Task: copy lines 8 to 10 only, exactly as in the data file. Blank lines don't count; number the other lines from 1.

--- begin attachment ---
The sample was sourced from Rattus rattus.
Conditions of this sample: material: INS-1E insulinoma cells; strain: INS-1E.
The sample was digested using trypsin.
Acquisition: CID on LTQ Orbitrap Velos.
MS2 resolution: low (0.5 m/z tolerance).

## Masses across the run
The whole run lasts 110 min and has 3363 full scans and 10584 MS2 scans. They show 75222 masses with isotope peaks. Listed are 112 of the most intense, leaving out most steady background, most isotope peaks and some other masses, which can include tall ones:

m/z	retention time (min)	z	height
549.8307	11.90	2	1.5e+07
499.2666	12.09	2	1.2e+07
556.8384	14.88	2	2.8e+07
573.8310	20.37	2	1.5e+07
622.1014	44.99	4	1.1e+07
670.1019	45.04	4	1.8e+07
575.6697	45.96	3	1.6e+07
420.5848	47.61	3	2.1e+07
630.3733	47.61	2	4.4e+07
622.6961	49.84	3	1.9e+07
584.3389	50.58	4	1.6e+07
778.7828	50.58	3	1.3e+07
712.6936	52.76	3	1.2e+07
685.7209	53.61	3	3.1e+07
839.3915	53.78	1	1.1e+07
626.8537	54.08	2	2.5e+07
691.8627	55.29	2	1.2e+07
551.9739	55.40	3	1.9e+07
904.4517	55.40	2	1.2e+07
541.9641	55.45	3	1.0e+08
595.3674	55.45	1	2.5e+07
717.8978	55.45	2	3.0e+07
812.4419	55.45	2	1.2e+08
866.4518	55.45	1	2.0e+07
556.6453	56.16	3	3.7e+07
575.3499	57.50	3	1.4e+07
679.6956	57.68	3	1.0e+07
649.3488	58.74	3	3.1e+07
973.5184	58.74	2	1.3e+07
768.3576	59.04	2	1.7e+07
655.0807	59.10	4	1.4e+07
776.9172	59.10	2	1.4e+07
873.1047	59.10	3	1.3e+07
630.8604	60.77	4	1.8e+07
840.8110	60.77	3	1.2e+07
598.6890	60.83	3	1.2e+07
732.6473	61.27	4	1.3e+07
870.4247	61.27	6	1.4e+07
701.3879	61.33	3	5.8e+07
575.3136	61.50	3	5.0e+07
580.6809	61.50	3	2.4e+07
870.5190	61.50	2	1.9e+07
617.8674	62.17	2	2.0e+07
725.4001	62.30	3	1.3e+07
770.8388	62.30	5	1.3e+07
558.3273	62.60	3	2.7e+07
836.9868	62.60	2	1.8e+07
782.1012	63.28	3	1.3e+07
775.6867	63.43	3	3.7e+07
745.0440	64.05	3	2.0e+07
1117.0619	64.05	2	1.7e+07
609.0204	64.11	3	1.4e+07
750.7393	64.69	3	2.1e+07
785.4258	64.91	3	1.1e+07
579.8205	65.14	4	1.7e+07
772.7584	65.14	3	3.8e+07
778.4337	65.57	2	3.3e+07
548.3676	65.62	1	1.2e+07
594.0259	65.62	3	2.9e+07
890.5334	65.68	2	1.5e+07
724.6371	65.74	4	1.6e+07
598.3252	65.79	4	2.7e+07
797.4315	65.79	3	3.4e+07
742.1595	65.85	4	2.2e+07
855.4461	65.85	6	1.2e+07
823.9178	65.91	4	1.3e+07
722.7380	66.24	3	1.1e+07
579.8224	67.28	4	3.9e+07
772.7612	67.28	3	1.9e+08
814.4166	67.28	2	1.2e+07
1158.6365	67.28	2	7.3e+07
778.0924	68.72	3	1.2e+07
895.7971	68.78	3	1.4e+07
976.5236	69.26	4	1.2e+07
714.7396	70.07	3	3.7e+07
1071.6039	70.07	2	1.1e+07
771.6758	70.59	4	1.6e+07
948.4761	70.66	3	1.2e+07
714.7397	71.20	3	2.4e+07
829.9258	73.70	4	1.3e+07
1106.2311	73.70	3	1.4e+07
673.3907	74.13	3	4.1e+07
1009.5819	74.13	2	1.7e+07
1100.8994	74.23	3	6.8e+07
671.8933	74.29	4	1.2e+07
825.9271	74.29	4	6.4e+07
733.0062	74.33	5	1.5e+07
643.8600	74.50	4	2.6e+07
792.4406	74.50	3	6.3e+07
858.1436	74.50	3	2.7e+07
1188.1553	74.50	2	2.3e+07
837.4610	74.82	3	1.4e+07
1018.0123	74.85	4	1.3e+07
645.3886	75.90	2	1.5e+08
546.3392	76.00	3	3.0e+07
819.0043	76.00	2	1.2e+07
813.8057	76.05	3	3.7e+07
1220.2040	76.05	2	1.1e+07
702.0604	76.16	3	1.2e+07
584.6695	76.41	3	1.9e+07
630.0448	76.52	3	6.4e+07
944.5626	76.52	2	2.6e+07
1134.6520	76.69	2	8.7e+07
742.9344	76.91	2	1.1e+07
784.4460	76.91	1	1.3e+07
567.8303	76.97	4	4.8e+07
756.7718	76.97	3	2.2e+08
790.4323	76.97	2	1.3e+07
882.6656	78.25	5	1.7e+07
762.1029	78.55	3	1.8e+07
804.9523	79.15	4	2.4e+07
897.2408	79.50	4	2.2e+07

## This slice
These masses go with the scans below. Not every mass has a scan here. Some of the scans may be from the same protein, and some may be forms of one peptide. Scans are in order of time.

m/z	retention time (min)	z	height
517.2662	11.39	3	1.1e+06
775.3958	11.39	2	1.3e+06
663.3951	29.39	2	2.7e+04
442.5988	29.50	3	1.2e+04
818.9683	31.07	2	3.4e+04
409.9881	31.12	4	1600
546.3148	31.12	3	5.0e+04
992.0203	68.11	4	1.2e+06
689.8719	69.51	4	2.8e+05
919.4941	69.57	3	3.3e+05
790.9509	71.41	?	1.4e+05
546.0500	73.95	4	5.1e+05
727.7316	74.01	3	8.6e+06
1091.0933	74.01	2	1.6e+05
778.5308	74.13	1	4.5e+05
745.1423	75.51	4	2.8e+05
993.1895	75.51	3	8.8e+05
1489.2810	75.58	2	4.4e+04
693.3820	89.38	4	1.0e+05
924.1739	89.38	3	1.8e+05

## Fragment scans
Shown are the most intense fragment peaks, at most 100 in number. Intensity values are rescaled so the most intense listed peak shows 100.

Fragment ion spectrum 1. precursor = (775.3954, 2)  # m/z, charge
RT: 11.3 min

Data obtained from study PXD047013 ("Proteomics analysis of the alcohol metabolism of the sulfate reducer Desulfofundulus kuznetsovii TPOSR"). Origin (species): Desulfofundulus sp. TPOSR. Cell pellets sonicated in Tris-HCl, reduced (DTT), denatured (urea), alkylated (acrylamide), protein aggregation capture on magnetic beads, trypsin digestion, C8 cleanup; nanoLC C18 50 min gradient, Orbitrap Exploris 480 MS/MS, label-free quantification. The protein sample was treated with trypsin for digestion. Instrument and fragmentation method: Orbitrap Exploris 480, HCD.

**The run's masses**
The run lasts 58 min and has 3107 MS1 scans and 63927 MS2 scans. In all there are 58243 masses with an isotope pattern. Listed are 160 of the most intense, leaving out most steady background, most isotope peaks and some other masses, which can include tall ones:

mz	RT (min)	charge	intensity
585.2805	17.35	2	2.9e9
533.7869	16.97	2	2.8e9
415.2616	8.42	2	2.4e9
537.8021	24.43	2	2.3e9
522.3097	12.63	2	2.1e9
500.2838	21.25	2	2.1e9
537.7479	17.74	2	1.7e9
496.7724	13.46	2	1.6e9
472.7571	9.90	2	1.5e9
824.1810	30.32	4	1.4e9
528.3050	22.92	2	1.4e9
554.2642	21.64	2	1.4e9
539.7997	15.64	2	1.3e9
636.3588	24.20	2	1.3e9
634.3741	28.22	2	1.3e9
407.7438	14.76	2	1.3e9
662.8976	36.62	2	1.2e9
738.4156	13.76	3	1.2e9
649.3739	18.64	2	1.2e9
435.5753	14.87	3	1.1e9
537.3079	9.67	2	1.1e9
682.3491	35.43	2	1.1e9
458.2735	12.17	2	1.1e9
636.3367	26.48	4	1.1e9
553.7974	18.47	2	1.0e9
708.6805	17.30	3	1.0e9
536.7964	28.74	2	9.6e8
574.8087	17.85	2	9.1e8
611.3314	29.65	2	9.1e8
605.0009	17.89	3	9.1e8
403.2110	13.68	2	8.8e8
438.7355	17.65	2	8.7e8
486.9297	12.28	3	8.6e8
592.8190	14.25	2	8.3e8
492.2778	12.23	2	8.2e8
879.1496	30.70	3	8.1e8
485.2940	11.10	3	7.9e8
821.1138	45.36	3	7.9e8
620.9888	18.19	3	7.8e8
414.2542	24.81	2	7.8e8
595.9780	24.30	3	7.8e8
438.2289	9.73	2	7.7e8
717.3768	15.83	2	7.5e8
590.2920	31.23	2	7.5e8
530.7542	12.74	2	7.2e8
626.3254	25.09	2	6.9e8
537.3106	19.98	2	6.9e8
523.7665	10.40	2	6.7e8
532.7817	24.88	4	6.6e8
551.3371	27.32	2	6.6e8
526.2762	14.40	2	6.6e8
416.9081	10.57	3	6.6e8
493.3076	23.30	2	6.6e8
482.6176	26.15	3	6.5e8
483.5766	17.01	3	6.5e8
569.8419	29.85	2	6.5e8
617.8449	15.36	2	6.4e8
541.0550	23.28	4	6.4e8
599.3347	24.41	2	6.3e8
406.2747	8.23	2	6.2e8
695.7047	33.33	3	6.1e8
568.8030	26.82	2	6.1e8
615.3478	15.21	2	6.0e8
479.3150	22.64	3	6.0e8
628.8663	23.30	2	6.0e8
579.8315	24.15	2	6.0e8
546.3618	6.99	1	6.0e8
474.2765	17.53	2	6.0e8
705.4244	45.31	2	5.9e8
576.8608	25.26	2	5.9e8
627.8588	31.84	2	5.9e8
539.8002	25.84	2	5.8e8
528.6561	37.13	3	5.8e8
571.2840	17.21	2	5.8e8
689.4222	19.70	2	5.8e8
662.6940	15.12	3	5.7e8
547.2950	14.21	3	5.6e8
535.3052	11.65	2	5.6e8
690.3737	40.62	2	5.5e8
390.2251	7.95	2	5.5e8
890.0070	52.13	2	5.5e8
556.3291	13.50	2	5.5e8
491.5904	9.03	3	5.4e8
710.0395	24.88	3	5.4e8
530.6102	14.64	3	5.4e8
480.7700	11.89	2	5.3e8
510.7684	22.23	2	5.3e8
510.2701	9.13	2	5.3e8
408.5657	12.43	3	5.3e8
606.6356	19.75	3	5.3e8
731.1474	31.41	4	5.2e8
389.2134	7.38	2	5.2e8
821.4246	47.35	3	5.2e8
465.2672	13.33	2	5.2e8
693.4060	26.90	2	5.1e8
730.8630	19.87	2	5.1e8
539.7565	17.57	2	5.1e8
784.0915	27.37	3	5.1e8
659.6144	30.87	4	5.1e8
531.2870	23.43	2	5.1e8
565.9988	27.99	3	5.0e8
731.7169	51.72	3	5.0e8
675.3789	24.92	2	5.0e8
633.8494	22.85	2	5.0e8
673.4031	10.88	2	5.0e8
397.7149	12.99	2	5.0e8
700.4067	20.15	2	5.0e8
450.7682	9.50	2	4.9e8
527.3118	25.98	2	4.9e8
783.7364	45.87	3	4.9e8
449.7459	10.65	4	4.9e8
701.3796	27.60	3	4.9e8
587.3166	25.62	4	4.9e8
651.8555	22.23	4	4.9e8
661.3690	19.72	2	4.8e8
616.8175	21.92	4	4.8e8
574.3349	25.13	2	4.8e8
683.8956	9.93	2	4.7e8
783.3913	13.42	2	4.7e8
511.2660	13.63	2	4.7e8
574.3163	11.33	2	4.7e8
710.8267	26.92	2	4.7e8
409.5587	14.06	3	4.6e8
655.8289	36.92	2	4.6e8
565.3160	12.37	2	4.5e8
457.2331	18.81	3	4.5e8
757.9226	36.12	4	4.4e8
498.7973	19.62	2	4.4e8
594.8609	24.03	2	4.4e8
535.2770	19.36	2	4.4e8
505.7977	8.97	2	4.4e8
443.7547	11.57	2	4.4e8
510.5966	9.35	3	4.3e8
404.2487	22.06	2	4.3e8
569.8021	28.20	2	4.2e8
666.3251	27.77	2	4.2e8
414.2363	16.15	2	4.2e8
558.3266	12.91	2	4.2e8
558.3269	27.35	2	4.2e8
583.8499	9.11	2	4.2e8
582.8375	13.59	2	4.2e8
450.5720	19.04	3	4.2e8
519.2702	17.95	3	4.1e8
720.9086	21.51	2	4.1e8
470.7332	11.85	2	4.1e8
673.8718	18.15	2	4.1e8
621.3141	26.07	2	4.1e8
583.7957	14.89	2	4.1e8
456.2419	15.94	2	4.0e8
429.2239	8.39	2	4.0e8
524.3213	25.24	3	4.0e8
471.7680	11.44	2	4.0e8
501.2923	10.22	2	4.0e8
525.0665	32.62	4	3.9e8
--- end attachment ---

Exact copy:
m/z	retention time (min)	z	height
549.8307	11.90	2	1.5e+07
499.2666	12.09	2	1.2e+07